What is Neurofeedback?
Everything that happens inside you is mediated by your body. Your brain is a part of your body. Your brain is unique in that most of the activity has to do with the ways in which your nerve cells talk to each other. We believe we can describe the overall way the brain functions by using a concept called “arousal model.”
Arousal Model of the brain takes into account the idea that at different states, different parts of the brain fire at different speeds. For instance, during deep sleep, the arousal model says the nerve cells in the brain fire at a very slow rate (less than 1 and up to 4 times per second), but very much in relative unison with one another. In contrast, during a good game like Tennis or Soccer, different parts of the brain will be firing at different rates. When measured from the scalp, it will look like they are firing around 12-20 times per second and not necessarily in unison. This is, of course, an oversimplification. The point is that we can link the speed at which neurons fire and communicate with each other to different emotional states and capacities we experience.
When we let the brain see what it is doing, and then we reward the brain whenever it fires in ways that are useful and beneficial for the brain, we train it to do it automatically. That beneficial rate of firing, we believe, makes it easier for the brain to solve problems, take care of the body in more efficient ways, offer suggestions to us, and in general, do a better job. The process of giving the brain positive feedback when it operates efficiently is brain feedback – Neuro-feedback.
How does it work?
Let’s say your amygdala – the part of your brain designed to make sure you detect potential danger around you – has gotten used to over-working. One of the rules governing brain function is: whatever is used more, gets stronger. Your fear-triggering part of your brain is, now, loud and is bullying the other parts, and it has grown and gotten bigger because of over-use not allowing you to get some needed rest. Sometimes we call this PTSD. When this part of the brain butts in on every thought and interpretation or interaction you have, it will color them the way it knows how to influence them. The amygdala can’t speak any other language but the language of self-preservation and stress. What if we could reward your amygdala every time it decided to quiet down and not be a bully to the other parts of your brain? Eventually, your amygdala will return to its original size and ‘loudness’, and you would be able to think about things and see things not through the Amygdala’s screams and threats, but as they really are. That is how Neurofeedback can be beneficial.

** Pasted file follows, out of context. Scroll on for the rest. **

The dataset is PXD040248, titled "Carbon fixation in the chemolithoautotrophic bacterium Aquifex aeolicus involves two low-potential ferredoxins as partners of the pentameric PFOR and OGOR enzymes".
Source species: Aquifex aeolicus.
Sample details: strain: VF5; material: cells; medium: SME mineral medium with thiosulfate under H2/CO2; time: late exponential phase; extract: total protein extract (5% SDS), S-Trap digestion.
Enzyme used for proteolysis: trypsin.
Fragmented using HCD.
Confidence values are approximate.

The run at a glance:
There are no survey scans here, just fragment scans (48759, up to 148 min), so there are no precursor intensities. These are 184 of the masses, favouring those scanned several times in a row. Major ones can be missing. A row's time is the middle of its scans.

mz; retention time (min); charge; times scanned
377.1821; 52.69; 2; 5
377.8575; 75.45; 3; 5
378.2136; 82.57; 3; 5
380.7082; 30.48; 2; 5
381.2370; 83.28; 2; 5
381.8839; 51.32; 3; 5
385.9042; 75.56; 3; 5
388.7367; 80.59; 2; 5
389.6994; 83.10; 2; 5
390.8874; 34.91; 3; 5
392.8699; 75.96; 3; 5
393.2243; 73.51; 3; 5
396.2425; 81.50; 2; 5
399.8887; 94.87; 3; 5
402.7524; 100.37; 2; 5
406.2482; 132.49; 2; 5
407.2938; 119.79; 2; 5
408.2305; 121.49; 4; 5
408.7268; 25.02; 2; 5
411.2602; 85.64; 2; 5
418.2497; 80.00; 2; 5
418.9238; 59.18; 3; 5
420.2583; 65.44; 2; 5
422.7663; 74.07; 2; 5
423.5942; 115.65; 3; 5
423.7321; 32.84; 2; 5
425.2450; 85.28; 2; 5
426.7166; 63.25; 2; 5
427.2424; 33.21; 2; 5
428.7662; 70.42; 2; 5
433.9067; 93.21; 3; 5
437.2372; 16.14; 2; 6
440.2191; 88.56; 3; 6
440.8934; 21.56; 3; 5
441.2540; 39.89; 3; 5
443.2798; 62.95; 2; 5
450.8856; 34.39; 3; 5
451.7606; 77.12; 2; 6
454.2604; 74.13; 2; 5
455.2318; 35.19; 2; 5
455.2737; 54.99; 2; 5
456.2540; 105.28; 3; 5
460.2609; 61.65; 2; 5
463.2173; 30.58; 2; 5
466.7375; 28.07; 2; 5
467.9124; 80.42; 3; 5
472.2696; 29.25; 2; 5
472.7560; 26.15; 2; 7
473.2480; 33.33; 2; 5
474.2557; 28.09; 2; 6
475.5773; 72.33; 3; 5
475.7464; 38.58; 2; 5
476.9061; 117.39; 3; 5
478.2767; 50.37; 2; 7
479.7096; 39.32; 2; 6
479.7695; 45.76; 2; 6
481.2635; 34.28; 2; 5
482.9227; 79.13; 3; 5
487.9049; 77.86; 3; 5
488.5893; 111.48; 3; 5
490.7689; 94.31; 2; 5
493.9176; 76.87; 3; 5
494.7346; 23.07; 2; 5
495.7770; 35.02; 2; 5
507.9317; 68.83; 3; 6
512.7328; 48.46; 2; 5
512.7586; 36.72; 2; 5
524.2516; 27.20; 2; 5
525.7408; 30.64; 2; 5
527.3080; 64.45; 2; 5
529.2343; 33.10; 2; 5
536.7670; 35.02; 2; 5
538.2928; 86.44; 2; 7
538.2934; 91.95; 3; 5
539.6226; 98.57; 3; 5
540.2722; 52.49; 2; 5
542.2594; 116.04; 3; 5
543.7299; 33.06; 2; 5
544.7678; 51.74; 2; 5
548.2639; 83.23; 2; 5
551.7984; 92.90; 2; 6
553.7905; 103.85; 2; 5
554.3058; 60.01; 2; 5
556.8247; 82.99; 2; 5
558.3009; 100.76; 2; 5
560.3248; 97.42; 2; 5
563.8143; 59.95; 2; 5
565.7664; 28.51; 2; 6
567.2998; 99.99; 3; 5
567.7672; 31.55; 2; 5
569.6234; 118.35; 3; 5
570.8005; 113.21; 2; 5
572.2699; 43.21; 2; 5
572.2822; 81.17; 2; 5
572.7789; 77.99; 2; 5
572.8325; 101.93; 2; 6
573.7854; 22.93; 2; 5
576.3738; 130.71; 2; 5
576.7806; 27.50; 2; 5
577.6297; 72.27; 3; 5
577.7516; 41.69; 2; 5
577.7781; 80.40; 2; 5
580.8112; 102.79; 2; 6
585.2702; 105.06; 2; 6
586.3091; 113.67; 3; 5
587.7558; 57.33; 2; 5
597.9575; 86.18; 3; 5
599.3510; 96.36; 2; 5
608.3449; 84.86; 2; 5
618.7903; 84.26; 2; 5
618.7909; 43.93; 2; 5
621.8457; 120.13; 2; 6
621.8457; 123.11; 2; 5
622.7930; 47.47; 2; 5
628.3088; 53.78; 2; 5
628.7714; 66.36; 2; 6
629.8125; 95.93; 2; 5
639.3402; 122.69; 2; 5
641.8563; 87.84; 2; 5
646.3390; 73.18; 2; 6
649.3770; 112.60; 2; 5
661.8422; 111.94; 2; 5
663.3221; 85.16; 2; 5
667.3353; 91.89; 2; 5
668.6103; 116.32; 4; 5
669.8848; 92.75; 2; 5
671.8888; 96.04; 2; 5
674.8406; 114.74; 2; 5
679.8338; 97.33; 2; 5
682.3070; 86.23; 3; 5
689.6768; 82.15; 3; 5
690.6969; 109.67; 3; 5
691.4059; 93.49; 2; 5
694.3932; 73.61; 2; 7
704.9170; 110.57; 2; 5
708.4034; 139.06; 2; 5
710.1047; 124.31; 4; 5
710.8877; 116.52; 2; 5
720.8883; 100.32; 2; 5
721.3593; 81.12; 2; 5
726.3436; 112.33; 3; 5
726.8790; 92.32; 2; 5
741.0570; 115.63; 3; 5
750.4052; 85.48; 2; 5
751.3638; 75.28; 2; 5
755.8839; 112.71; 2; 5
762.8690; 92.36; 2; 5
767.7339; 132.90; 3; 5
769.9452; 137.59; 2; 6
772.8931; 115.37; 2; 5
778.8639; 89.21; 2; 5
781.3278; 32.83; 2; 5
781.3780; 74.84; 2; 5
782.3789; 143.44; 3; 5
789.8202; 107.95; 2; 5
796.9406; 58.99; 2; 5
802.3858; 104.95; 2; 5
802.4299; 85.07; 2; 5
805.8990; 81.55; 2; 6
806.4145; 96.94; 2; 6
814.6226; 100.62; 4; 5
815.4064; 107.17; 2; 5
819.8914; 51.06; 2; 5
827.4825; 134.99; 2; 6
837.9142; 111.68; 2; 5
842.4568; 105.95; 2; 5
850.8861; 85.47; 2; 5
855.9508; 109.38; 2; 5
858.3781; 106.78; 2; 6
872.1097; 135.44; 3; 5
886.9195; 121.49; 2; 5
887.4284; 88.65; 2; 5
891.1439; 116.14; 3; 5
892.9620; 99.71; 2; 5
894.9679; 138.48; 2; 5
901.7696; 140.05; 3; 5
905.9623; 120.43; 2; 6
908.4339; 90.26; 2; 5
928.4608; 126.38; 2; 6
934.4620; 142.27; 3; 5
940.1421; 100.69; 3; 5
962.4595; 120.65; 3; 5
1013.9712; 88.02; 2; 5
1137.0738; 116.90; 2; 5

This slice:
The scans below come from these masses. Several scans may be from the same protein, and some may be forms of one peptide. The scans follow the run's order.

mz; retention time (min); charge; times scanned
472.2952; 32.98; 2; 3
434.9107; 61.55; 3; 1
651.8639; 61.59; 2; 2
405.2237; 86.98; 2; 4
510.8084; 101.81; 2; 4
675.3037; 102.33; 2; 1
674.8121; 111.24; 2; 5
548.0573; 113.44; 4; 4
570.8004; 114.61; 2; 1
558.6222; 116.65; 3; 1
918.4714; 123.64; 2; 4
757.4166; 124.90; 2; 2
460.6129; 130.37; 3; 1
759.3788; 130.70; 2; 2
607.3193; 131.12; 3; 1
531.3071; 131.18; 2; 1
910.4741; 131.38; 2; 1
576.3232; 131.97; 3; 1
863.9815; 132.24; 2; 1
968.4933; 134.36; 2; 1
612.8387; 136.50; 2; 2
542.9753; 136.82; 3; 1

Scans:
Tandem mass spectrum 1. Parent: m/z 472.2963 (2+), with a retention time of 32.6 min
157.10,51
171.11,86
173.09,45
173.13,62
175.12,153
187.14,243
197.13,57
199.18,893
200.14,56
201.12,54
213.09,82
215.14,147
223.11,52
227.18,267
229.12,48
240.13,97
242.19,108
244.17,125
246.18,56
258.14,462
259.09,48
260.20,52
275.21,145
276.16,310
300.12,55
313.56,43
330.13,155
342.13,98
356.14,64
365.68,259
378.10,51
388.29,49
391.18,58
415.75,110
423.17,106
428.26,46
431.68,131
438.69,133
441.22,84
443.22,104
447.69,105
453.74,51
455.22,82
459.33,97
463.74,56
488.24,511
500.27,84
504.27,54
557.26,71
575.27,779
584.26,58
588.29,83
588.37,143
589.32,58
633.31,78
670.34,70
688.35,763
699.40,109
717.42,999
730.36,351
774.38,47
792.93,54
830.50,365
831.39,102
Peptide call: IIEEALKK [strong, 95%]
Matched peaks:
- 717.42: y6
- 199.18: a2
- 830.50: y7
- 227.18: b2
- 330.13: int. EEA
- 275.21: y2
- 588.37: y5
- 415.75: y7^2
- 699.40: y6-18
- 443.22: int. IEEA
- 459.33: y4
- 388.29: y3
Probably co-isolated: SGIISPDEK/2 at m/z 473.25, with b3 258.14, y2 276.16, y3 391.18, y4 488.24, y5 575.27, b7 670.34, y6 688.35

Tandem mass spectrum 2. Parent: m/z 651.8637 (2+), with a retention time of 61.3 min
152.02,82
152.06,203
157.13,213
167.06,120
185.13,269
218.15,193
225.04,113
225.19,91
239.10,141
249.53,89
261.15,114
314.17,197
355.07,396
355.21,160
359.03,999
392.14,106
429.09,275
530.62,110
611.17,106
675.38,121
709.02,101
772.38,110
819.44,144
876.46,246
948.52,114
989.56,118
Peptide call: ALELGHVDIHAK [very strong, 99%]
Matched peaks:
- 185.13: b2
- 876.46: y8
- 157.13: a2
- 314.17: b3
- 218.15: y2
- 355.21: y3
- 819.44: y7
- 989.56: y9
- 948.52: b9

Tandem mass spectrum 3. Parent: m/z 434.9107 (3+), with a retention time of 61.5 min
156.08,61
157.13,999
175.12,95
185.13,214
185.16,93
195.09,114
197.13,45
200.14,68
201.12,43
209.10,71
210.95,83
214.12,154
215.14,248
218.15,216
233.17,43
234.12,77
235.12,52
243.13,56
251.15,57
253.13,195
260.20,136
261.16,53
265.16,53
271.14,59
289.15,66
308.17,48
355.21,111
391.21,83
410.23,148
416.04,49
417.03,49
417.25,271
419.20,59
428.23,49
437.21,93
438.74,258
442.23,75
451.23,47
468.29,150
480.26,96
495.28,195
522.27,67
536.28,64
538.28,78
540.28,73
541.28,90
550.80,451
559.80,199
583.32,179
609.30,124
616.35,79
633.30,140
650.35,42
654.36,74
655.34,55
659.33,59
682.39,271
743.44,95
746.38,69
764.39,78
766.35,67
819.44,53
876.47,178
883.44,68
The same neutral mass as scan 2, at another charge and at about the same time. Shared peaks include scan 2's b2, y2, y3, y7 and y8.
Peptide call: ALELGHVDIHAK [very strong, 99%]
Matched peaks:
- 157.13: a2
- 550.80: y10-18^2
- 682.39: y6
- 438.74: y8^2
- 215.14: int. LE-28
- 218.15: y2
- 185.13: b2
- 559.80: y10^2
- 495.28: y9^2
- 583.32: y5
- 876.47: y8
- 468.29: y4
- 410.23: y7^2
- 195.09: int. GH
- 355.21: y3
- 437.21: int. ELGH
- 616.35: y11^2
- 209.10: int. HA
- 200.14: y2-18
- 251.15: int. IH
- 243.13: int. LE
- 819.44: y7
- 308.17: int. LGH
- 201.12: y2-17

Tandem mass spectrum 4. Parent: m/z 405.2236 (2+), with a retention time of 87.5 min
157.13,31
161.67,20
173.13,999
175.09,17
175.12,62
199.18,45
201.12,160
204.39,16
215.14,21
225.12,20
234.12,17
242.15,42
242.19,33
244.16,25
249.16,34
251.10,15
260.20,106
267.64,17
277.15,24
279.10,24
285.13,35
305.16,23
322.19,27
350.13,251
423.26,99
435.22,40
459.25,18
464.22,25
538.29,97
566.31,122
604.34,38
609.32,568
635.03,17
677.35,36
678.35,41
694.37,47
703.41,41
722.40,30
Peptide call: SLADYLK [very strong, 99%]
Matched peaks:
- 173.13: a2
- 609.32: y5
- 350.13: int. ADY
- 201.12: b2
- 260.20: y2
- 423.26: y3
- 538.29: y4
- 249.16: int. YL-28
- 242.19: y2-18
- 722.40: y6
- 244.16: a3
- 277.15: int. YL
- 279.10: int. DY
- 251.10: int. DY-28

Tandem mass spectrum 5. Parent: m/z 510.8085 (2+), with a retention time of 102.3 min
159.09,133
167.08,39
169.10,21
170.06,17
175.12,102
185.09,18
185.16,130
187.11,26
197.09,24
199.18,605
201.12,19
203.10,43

The same way it works for overactive parts of the brain, it can also work for the under-active parts of the brain. Aside from dealing with disease-like states (such as PTSD, Anxiety, Depression, ADHD, etc.), Neurofeedback can also be helpful with performance enhancement. A lot of people’s brains are already doing a good job, and we find the brain can do even a better job with minor tweaks. In 2006, the World Cup winning team was reported to have used Neurofeedback as part of their training. The team members reported that it helped them keep their focus under pressure, and they were more able to maintain their focus during typically stressful situations, like making penalty shots, etc.
Initial Assessment 60 min: $125
Follow Up 60 min: $95
Follow up 30 min: $65
Please call 410-742-6016 to find out if your health insurance plan would cover this service.
Mehryar “Mike” Tabib, LCSW-C, Therapist and Neurofeedback Clinician
Mehryar “Mike” Tabib holds a license as a Certified Social Worker – Clinical in Maryland and Virginia. He has been in the Mental Health field since 1984. After completing his Bachelor’s in Psychology from University of Colorado and receiving his Masters in Social Work from Norfolk State University, in Norfolk, Virginia, he began practicing independently in 1993. He uses Neurofeedback, Eye-Movement Desensitization and Reprocessing, Rational-Emotive Behavior Therapy, as well as spiritual counseling to address issues of complex trauma, depression, anxiety, and anger. He works with adults, adolescents and even with children. While in Colorado his practice as an EAP for the Military One Source service, involved treating those returning soldiers stationed at Fort Carson Army Base in Colorado Springs, Colorado.